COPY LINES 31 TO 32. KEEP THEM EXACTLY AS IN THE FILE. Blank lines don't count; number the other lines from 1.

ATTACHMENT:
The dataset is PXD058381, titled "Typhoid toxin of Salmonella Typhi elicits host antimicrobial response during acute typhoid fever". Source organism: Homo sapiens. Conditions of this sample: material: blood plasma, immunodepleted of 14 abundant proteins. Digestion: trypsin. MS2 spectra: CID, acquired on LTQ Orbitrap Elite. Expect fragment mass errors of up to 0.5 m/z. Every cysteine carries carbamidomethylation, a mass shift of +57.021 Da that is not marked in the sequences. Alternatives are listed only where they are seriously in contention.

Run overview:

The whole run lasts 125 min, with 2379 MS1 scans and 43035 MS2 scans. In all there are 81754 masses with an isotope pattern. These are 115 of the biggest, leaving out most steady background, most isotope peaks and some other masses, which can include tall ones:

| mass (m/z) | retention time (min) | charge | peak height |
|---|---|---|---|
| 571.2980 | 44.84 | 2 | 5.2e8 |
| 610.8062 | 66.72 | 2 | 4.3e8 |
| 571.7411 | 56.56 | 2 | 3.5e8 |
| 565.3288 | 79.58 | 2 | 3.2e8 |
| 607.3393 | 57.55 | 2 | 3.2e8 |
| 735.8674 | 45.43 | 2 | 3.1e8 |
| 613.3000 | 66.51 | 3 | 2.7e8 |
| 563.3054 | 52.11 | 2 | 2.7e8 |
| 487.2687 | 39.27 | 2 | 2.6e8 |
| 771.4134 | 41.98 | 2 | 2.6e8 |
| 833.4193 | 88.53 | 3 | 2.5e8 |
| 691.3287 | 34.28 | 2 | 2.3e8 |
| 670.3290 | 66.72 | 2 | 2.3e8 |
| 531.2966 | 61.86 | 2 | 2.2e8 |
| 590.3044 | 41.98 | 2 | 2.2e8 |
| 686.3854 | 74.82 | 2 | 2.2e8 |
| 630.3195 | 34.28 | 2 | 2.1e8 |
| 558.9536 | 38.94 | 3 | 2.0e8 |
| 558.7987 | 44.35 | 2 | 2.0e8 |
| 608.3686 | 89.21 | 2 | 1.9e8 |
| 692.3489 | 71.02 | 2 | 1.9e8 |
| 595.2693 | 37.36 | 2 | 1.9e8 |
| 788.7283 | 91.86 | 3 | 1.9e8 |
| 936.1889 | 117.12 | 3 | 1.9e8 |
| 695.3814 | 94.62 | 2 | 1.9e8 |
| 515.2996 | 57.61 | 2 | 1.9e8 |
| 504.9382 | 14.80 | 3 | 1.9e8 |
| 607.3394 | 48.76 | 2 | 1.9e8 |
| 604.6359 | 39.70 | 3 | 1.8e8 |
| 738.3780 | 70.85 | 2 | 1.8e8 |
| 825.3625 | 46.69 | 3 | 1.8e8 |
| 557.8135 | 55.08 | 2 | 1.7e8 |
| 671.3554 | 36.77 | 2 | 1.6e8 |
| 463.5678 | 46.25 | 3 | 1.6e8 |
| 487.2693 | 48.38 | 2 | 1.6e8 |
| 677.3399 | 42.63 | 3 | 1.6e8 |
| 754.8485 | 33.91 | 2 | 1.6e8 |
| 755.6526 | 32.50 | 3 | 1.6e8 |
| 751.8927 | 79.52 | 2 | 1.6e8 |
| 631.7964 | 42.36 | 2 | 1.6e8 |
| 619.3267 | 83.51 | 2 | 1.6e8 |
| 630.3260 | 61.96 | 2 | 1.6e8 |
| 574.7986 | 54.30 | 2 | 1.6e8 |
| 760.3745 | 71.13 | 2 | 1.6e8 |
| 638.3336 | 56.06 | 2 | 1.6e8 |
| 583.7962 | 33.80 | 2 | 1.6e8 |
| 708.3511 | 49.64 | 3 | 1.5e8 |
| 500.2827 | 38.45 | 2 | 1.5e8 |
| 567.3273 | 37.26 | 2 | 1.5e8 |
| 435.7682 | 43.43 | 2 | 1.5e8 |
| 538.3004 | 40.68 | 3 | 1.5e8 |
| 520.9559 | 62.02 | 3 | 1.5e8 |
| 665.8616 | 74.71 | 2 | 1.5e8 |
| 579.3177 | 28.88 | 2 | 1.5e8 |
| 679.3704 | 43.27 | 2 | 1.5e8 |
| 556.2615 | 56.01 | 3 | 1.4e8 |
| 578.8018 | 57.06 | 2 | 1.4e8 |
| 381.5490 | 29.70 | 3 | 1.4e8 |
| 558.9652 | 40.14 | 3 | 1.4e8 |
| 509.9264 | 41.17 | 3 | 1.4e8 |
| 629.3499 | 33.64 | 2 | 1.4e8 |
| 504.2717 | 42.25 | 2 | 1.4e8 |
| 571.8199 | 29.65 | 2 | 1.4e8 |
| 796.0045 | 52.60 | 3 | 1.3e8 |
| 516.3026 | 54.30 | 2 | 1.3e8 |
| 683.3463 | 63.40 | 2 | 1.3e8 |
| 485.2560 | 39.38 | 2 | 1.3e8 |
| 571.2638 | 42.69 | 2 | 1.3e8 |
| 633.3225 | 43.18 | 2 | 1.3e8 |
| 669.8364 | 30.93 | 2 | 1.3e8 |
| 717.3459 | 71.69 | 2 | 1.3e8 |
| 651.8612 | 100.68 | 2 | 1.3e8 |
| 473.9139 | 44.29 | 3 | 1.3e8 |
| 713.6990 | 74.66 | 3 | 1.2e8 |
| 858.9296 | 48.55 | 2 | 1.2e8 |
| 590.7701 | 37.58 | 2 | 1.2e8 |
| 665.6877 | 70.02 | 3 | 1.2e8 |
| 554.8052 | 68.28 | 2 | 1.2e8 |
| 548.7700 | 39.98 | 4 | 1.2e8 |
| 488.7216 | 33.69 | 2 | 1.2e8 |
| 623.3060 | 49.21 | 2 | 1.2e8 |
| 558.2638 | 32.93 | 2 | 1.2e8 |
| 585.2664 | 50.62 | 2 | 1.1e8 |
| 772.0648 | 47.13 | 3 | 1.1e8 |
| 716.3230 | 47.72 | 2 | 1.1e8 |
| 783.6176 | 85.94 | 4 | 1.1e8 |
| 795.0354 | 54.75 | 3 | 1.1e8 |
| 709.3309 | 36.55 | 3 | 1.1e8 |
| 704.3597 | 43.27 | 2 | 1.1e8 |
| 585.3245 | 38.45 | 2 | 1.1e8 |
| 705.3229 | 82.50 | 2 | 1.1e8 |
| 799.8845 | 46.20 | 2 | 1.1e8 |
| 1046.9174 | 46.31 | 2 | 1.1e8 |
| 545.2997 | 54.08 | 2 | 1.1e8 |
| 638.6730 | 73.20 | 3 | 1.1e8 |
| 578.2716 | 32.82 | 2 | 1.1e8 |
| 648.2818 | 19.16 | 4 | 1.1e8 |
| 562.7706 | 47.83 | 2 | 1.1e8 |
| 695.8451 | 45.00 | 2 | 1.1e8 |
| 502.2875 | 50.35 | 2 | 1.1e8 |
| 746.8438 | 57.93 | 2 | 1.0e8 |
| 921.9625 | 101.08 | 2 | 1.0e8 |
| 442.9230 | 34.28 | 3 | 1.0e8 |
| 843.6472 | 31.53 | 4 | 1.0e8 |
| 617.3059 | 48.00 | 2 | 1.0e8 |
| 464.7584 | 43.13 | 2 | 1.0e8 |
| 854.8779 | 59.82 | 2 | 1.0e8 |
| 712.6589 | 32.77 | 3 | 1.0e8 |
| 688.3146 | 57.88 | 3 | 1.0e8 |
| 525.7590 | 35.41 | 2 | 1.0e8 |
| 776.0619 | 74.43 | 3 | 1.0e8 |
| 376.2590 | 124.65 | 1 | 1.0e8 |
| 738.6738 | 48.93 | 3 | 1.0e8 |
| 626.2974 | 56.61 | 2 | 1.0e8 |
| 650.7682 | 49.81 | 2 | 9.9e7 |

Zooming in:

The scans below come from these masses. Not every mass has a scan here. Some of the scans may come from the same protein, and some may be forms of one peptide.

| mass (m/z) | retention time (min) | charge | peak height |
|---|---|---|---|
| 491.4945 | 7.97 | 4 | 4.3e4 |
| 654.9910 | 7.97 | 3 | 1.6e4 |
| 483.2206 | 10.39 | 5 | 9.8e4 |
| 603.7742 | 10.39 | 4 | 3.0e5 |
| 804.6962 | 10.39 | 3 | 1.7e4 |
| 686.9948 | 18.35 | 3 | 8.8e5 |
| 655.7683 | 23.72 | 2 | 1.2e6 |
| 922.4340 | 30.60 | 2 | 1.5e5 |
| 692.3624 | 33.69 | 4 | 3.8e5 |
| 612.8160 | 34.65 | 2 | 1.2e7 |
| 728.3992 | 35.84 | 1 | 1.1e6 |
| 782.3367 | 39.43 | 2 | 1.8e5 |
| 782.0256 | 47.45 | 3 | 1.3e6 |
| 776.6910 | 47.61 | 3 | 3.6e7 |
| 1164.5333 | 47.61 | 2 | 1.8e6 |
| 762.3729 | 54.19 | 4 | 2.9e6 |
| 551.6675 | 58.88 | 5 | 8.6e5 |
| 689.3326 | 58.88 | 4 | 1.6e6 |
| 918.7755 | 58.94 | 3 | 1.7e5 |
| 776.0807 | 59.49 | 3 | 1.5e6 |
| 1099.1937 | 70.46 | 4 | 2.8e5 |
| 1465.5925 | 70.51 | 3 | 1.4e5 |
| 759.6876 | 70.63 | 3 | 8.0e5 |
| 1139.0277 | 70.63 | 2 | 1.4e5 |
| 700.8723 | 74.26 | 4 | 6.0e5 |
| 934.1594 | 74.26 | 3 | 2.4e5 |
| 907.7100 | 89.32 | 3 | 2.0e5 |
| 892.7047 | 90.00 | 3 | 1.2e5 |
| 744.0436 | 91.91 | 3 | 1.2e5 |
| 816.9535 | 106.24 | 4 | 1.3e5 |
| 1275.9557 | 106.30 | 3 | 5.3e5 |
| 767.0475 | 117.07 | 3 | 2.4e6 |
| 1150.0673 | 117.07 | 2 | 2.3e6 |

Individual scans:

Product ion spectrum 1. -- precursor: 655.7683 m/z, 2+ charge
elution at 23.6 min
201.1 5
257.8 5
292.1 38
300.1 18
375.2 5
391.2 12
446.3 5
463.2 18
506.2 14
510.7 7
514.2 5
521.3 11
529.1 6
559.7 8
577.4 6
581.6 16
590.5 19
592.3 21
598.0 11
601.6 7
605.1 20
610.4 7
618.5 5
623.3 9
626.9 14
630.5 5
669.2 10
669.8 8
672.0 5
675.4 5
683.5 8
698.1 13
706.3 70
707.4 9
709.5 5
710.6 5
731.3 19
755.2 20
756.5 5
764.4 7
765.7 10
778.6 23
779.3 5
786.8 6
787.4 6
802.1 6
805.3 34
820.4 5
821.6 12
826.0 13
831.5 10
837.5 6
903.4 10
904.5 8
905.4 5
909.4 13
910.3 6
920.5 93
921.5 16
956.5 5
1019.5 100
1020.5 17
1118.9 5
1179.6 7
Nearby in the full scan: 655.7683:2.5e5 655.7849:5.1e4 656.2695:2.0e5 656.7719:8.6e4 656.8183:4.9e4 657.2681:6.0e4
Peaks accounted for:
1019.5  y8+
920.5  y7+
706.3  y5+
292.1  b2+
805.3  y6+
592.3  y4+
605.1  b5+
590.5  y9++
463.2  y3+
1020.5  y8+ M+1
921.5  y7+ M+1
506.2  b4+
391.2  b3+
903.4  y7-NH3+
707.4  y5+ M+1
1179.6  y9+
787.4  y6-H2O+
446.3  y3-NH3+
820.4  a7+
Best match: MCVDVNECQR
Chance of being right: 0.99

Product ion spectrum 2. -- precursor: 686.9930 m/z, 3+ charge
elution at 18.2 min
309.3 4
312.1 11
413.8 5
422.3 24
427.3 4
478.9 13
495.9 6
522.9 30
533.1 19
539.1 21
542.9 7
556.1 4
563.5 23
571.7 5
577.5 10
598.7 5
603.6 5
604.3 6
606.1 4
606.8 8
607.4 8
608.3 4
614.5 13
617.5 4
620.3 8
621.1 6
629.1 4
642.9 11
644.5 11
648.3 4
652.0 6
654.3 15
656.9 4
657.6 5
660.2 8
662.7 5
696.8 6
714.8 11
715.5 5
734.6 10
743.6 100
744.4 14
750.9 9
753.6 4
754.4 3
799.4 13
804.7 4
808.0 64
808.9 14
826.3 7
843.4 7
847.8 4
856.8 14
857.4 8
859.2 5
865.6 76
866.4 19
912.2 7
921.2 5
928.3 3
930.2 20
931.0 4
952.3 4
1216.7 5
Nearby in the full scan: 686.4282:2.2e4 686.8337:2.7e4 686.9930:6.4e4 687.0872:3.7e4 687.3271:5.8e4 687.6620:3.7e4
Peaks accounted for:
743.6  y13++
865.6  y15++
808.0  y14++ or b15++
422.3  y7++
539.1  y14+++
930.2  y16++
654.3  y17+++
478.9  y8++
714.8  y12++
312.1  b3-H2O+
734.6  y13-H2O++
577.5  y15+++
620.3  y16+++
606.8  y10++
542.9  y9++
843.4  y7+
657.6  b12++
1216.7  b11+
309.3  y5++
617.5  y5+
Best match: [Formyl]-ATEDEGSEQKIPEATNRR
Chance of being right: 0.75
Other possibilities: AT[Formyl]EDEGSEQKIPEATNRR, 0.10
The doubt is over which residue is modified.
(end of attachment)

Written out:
| 515.2996 | 57.61 | 2 | 1.9e8 |
| 504.9382 | 14.80 | 3 | 1.9e8 |